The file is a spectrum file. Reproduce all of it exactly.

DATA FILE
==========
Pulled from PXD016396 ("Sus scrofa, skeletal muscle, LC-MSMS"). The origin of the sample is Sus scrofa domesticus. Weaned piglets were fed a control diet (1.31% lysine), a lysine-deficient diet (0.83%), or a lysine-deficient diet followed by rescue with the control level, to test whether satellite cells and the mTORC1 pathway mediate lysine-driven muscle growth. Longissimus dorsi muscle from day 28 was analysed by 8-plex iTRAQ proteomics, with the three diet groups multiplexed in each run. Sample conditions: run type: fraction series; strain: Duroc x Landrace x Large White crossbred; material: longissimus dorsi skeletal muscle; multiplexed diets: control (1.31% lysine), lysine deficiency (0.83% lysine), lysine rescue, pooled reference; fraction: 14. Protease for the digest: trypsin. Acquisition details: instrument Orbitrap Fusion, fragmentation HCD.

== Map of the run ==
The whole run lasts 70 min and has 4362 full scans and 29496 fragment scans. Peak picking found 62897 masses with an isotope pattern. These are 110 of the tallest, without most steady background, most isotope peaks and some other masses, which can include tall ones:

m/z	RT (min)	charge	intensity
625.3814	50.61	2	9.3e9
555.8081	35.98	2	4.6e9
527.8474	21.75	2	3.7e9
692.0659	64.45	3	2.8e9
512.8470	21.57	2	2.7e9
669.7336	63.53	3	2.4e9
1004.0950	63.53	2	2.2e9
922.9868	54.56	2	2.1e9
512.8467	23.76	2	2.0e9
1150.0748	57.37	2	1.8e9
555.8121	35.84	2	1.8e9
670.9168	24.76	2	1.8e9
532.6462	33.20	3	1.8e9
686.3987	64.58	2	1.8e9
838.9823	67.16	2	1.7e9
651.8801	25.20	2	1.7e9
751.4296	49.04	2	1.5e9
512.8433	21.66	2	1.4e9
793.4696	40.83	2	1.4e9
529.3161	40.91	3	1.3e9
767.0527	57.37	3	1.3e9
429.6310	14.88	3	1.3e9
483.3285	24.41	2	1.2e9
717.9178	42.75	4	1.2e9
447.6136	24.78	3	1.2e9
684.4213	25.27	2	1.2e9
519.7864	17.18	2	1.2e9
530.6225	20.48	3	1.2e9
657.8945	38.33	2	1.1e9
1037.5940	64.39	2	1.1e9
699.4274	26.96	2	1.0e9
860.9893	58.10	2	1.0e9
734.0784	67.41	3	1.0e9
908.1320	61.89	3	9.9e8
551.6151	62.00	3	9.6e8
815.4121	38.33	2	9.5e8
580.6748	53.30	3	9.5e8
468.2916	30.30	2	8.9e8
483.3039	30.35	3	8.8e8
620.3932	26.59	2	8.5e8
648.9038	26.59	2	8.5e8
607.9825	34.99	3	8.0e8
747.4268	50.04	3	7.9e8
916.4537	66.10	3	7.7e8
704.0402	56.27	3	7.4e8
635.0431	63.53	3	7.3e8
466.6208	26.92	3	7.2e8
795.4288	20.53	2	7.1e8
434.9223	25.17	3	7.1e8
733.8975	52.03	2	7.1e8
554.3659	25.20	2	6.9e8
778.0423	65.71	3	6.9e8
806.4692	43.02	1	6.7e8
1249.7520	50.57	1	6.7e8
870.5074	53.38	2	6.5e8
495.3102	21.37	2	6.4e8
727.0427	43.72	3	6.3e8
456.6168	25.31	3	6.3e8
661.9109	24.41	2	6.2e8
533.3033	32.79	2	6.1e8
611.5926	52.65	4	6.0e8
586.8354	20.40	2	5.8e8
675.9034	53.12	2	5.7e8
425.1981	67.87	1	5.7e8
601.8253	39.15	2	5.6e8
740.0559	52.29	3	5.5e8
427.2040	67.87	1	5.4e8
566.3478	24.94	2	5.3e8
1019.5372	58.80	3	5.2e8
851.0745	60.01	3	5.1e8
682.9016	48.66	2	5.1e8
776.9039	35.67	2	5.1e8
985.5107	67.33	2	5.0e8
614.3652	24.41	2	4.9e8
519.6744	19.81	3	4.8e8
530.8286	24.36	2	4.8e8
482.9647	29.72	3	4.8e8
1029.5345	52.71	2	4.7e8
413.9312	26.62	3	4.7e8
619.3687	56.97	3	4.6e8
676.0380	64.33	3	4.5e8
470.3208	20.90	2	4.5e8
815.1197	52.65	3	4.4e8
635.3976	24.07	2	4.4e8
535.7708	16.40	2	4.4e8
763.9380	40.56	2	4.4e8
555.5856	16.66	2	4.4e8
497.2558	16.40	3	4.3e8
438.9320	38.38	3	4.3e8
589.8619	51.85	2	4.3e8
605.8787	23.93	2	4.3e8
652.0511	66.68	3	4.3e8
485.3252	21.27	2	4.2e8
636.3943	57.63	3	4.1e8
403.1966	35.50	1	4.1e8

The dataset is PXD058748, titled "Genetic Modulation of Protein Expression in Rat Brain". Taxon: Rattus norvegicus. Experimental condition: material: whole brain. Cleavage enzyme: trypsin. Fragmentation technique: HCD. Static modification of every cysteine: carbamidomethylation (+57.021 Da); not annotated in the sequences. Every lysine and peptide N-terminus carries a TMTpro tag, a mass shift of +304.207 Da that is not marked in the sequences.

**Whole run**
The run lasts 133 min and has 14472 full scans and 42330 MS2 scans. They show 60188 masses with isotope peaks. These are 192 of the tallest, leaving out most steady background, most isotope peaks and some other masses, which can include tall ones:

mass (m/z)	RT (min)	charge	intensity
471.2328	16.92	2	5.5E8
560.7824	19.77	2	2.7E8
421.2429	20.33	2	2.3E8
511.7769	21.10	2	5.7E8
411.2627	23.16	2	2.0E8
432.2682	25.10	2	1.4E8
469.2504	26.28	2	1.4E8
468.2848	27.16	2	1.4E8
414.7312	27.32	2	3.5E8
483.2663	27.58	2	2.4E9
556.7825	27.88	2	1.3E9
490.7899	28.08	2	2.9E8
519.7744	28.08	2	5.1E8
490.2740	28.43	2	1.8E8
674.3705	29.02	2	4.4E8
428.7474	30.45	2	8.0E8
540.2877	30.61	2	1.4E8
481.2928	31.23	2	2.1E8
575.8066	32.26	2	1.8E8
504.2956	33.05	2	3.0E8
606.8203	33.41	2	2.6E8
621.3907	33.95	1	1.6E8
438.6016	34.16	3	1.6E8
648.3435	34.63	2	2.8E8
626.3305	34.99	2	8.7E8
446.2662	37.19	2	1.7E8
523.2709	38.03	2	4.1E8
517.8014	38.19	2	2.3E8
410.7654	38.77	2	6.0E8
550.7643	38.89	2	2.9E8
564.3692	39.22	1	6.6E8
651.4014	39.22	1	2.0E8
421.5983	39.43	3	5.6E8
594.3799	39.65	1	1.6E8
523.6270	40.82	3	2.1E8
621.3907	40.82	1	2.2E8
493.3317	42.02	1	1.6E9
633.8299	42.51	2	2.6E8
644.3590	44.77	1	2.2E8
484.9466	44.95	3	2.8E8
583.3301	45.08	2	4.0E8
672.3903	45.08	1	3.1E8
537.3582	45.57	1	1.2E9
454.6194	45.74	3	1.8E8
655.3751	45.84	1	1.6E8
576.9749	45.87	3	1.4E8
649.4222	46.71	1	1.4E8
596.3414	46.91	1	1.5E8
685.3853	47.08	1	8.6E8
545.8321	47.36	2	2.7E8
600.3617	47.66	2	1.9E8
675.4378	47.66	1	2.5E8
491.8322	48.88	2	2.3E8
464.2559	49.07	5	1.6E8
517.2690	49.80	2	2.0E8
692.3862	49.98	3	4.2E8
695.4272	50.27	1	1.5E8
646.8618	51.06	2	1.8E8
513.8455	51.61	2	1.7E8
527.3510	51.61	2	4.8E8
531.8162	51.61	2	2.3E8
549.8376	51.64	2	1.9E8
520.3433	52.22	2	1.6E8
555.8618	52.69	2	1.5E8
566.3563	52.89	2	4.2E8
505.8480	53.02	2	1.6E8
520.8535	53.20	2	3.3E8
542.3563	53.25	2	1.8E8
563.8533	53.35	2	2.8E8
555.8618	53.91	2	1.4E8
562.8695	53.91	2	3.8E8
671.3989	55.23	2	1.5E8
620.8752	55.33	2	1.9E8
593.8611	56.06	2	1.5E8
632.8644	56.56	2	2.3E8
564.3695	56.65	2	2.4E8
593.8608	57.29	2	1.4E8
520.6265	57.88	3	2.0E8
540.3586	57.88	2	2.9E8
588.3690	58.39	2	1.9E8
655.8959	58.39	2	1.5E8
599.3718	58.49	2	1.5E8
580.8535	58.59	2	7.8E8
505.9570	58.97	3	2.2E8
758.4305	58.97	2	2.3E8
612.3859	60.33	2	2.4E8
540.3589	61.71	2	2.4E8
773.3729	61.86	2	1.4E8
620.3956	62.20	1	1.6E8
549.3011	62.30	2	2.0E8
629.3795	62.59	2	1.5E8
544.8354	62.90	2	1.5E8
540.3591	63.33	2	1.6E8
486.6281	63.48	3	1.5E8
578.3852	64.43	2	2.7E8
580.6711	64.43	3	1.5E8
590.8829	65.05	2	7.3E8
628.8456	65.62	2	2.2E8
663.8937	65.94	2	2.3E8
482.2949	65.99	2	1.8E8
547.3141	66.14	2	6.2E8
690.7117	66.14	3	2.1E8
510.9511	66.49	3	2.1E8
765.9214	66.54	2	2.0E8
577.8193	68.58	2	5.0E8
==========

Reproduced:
Pulled from PXD016396 ("Sus scrofa, skeletal muscle, LC-MSMS"). The origin of the sample is Sus scrofa domesticus. Weaned piglets were fed a control diet (1.31% lysine), a lysine-deficient diet (0.83%), or a lysine-deficient diet followed by rescue with the control level, to test whether satellite cells and the mTORC1 pathway mediate lysine-driven muscle growth. Longissimus dorsi muscle from day 28 was analysed by 8-plex iTRAQ proteomics, with the three diet groups multiplexed in each run. Sample conditions: run type: fraction series; strain: Duroc x Landrace x Large White crossbred; material: longissimus dorsi skeletal muscle; multiplexed diets: control (1.31% lysine), lysine deficiency (0.83% lysine), lysine rescue, pooled reference; fraction: 14. Protease for the digest: trypsin. Acquisition details: instrument Orbitrap Fusion, fragmentation HCD.

== Map of the run ==
The whole run lasts 70 min and has 4362 full scans and 29496 fragment scans. Peak picking found 62897 masses with an isotope pattern. These are 110 of the tallest, without most steady background, most isotope peaks and some other masses, which can include tall ones:

m/z	RT (min)	charge	intensity
625.3814	50.61	2	9.3e9
555.8081	35.98	2	4.6e9
527.8474	21.75	2	3.7e9
692.0659	64.45	3	2.8e9
512.8470	21.57	2	2.7e9
669.7336	63.53	3	2.4e9
1004.0950	63.53	2	2.2e9
922.9868	54.56	2	2.1e9
512.8467	23.76	2	2.0e9
1150.0748	57.37	2	1.8e9
555.8121	35.84	2	1.8e9
670.9168	24.76	2	1.8e9
532.6462	33.20	3	1.8e9
686.3987	64.58	2	1.8e9
838.9823	67.16	2	1.7e9
651.8801	25.20	2	1.7e9
751.4296	49.04	2	1.5e9
512.8433	21.66	2	1.4e9
793.4696	40.83	2	1.4e9
529.3161	40.91	3	1.3e9
767.0527	57.37	3	1.3e9
429.6310	14.88	3	1.3e9
483.3285	24.41	2	1.2e9
717.9178	42.75	4	1.2e9
447.6136	24.78	3	1.2e9
684.4213	25.27	2	1.2e9
519.7864	17.18	2	1.2e9
530.6225	20.48	3	1.2e9
657.8945	38.33	2	1.1e9
1037.5940	64.39	2	1.1e9
699.4274	26.96	2	1.0e9
860.9893	58.10	2	1.0e9
734.0784	67.41	3	1.0e9
908.1320	61.89	3	9.9e8
551.6151	62.00	3	9.6e8
815.4121	38.33	2	9.5e8
580.6748	53.30	3	9.5e8
468.2916	30.30	2	8.9e8
483.3039	30.35	3	8.8e8
620.3932	26.59	2	8.5e8
648.9038	26.59	2	8.5e8
607.9825	34.99	3	8.0e8
747.4268	50.04	3	7.9e8
916.4537	66.10	3	7.7e8
704.0402	56.27	3	7.4e8
635.0431	63.53	3	7.3e8
466.6208	26.92	3	7.2e8
795.4288	20.53	2	7.1e8
434.9223	25.17	3	7.1e8
733.8975	52.03	2	7.1e8
554.3659	25.20	2	6.9e8
778.0423	65.71	3	6.9e8
806.4692	43.02	1	6.7e8
1249.7520	50.57	1	6.7e8
870.5074	53.38	2	6.5e8
495.3102	21.37	2	6.4e8
727.0427	43.72	3	6.3e8
456.6168	25.31	3	6.3e8
661.9109	24.41	2	6.2e8
533.3033	32.79	2	6.1e8
611.5926	52.65	4	6.0e8
586.8354	20.40	2	5.8e8
675.9034	53.12	2	5.7e8
425.1981	67.87	1	5.7e8
601.8253	39.15	2	5.6e8
740.0559	52.29	3	5.5e8
427.2040	67.87	1	5.4e8
566.3478	24.94	2	5.3e8
1019.5372	58.80	3	5.2e8
851.0745	60.01	3	5.1e8
682.9016	48.66	2	5.1e8
776.9039	35.67	2	5.1e8
985.5107	67.33	2	5.0e8
614.3652	24.41	2	4.9e8
519.6744	19.81	3	4.8e8
530.8286	24.36	2	4.8e8
482.9647	29.72	3	4.8e8
1029.5345	52.71	2	4.7e8
413.9312	26.62	3	4.7e8
619.3687	56.97	3	4.6e8
676.0380	64.33	3	4.5e8
470.3208	20.90	2	4.5e8
815.1197	52.65	3	4.4e8
635.3976	24.07	2	4.4e8
535.7708	16.40	2	4.4e8
763.9380	40.56	2	4.4e8
555.5856	16.66	2	4.4e8
497.2558	16.40	3	4.3e8
438.9320	38.38	3	4.3e8
589.8619	51.85	2	4.3e8
605.8787	23.93	2	4.3e8
652.0511	66.68	3	4.3e8
485.3252	21.27	2	4.2e8
636.3943	57.63	3	4.1e8
403.1966	35.50	1	4.1e8

The dataset is PXD058748, titled "Genetic Modulation of Protein Expression in Rat Brain". Taxon: Rattus norvegicus. Experimental condition: material: whole brain. Cleavage enzyme: trypsin. Fragmentation technique: HCD. Static modification of every cysteine: carbamidomethylation (+57.021 Da); not annotated in the sequences. Every lysine and peptide N-terminus carries a TMTpro tag, a mass shift of +304.207 Da that is not marked in the sequences.

**Whole run**
The run lasts 133 min and has 14472 full scans and 42330 MS2 scans. They show 60188 masses with isotope peaks. These are 192 of the tallest, leaving out most steady background, most isotope peaks and some other masses, which can include tall ones:

mass (m/z)	RT (min)	charge	intensity
471.2328	16.92	2	5.5E8
560.7824	19.77	2	2.7E8
421.2429	20.33	2	2.3E8
511.7769	21.10	2	5.7E8
411.2627	23.16	2	2.0E8
432.2682	25.10	2	1.4E8
469.2504	26.28	2	1.4E8
468.2848	27.16	2	1.4E8
414.7312	27.32	2	3.5E8
483.2663	27.58	2	2.4E9
556.7825	27.88	2	1.3E9
490.7899	28.08	2	2.9E8
519.7744	28.08	2	5.1E8
490.2740	28.43	2	1.8E8
674.3705	29.02	2	4.4E8
428.7474	30.45	2	8.0E8
540.2877	30.61	2	1.4E8
481.2928	31.23	2	2.1E8
575.8066	32.26	2	1.8E8
504.2956	33.05	2	3.0E8
606.8203	33.41	2	2.6E8
621.3907	33.95	1	1.6E8
438.6016	34.16	3	1.6E8
648.3435	34.63	2	2.8E8
626.3305	34.99	2	8.7E8
446.2662	37.19	2	1.7E8
523.2709	38.03	2	4.1E8
517.8014	38.19	2	2.3E8
410.7654	38.77	2	6.0E8
550.7643	38.89	2	2.9E8
564.3692	39.22	1	6.6E8
651.4014	39.22	1	2.0E8
421.5983	39.43	3	5.6E8
594.3799	39.65	1	1.6E8
523.6270	40.82	3	2.1E8
621.3907	40.82	1	2.2E8
493.3317	42.02	1	1.6E9
633.8299	42.51	2	2.6E8
644.3590	44.77	1	2.2E8
484.9466	44.95	3	2.8E8
583.3301	45.08	2	4.0E8
672.3903	45.08	1	3.1E8
537.3582	45.57	1	1.2E9
454.6194	45.74	3	1.8E8
655.3751	45.84	1	1.6E8
576.9749	45.87	3	1.4E8
649.4222	46.71	1	1.4E8
596.3414	46.91	1	1.5E8
685.3853	47.08	1	8.6E8
545.8321	47.36	2	2.7E8
600.3617	47.66	2	1.9E8
675.4378	47.66	1	2.5E8
491.8322	48.88	2	2.3E8
464.2559	49.07	5	1.6E8
517.2690	49.80	2	2.0E8
692.3862	49.98	3	4.2E8
695.4272	50.27	1	1.5E8
646.8618	51.06	2	1.8E8
513.8455	51.61	2	1.7E8
527.3510	51.61	2	4.8E8
531.8162	51.61	2	2.3E8
549.8376	51.64	2	1.9E8
520.3433	52.22	2	1.6E8
555.8618	52.69	2	1.5E8
566.3563	52.89	2	4.2E8
505.8480	53.02	2	1.6E8
520.8535	53.20	2	3.3E8
542.3563	53.25	2	1.8E8
563.8533	53.35	2	2.8E8
555.8618	53.91	2	1.4E8
562.8695	53.91	2	3.8E8
671.3989	55.23	2	1.5E8
620.8752	55.33	2	1.9E8
593.8611	56.06	2	1.5E8
632.8644	56.56	2	2.3E8
564.3695	56.65	2	2.4E8
593.8608	57.29	2	1.4E8
520.6265	57.88	3	2.0E8
540.3586	57.88	2	2.9E8
588.3690	58.39	2	1.9E8
655.8959	58.39	2	1.5E8
599.3718	58.49	2	1.5E8
580.8535	58.59	2	7.8E8
505.9570	58.97	3	2.2E8
758.4305	58.97	2	2.3E8
612.3859	60.33	2	2.4E8
540.3589	61.71	2	2.4E8
773.3729	61.86	2	1.4E8
620.3956	62.20	1	1.6E8
549.3011	62.30	2	2.0E8
629.3795	62.59	2	1.5E8
544.8354	62.90	2	1.5E8
540.3591	63.33	2	1.6E8
486.6281	63.48	3	1.5E8
578.3852	64.43	2	2.7E8
580.6711	64.43	3	1.5E8
590.8829	65.05	2	7.3E8
628.8456	65.62	2	2.2E8
663.8937	65.94	2	2.3E8
482.2949	65.99	2	1.8E8
547.3141	66.14	2	6.2E8
690.7117	66.14	3	2.1E8
510.9511	66.49	3	2.1E8
765.9214	66.54	2	2.0E8
577.8193	68.58	2	5.0E8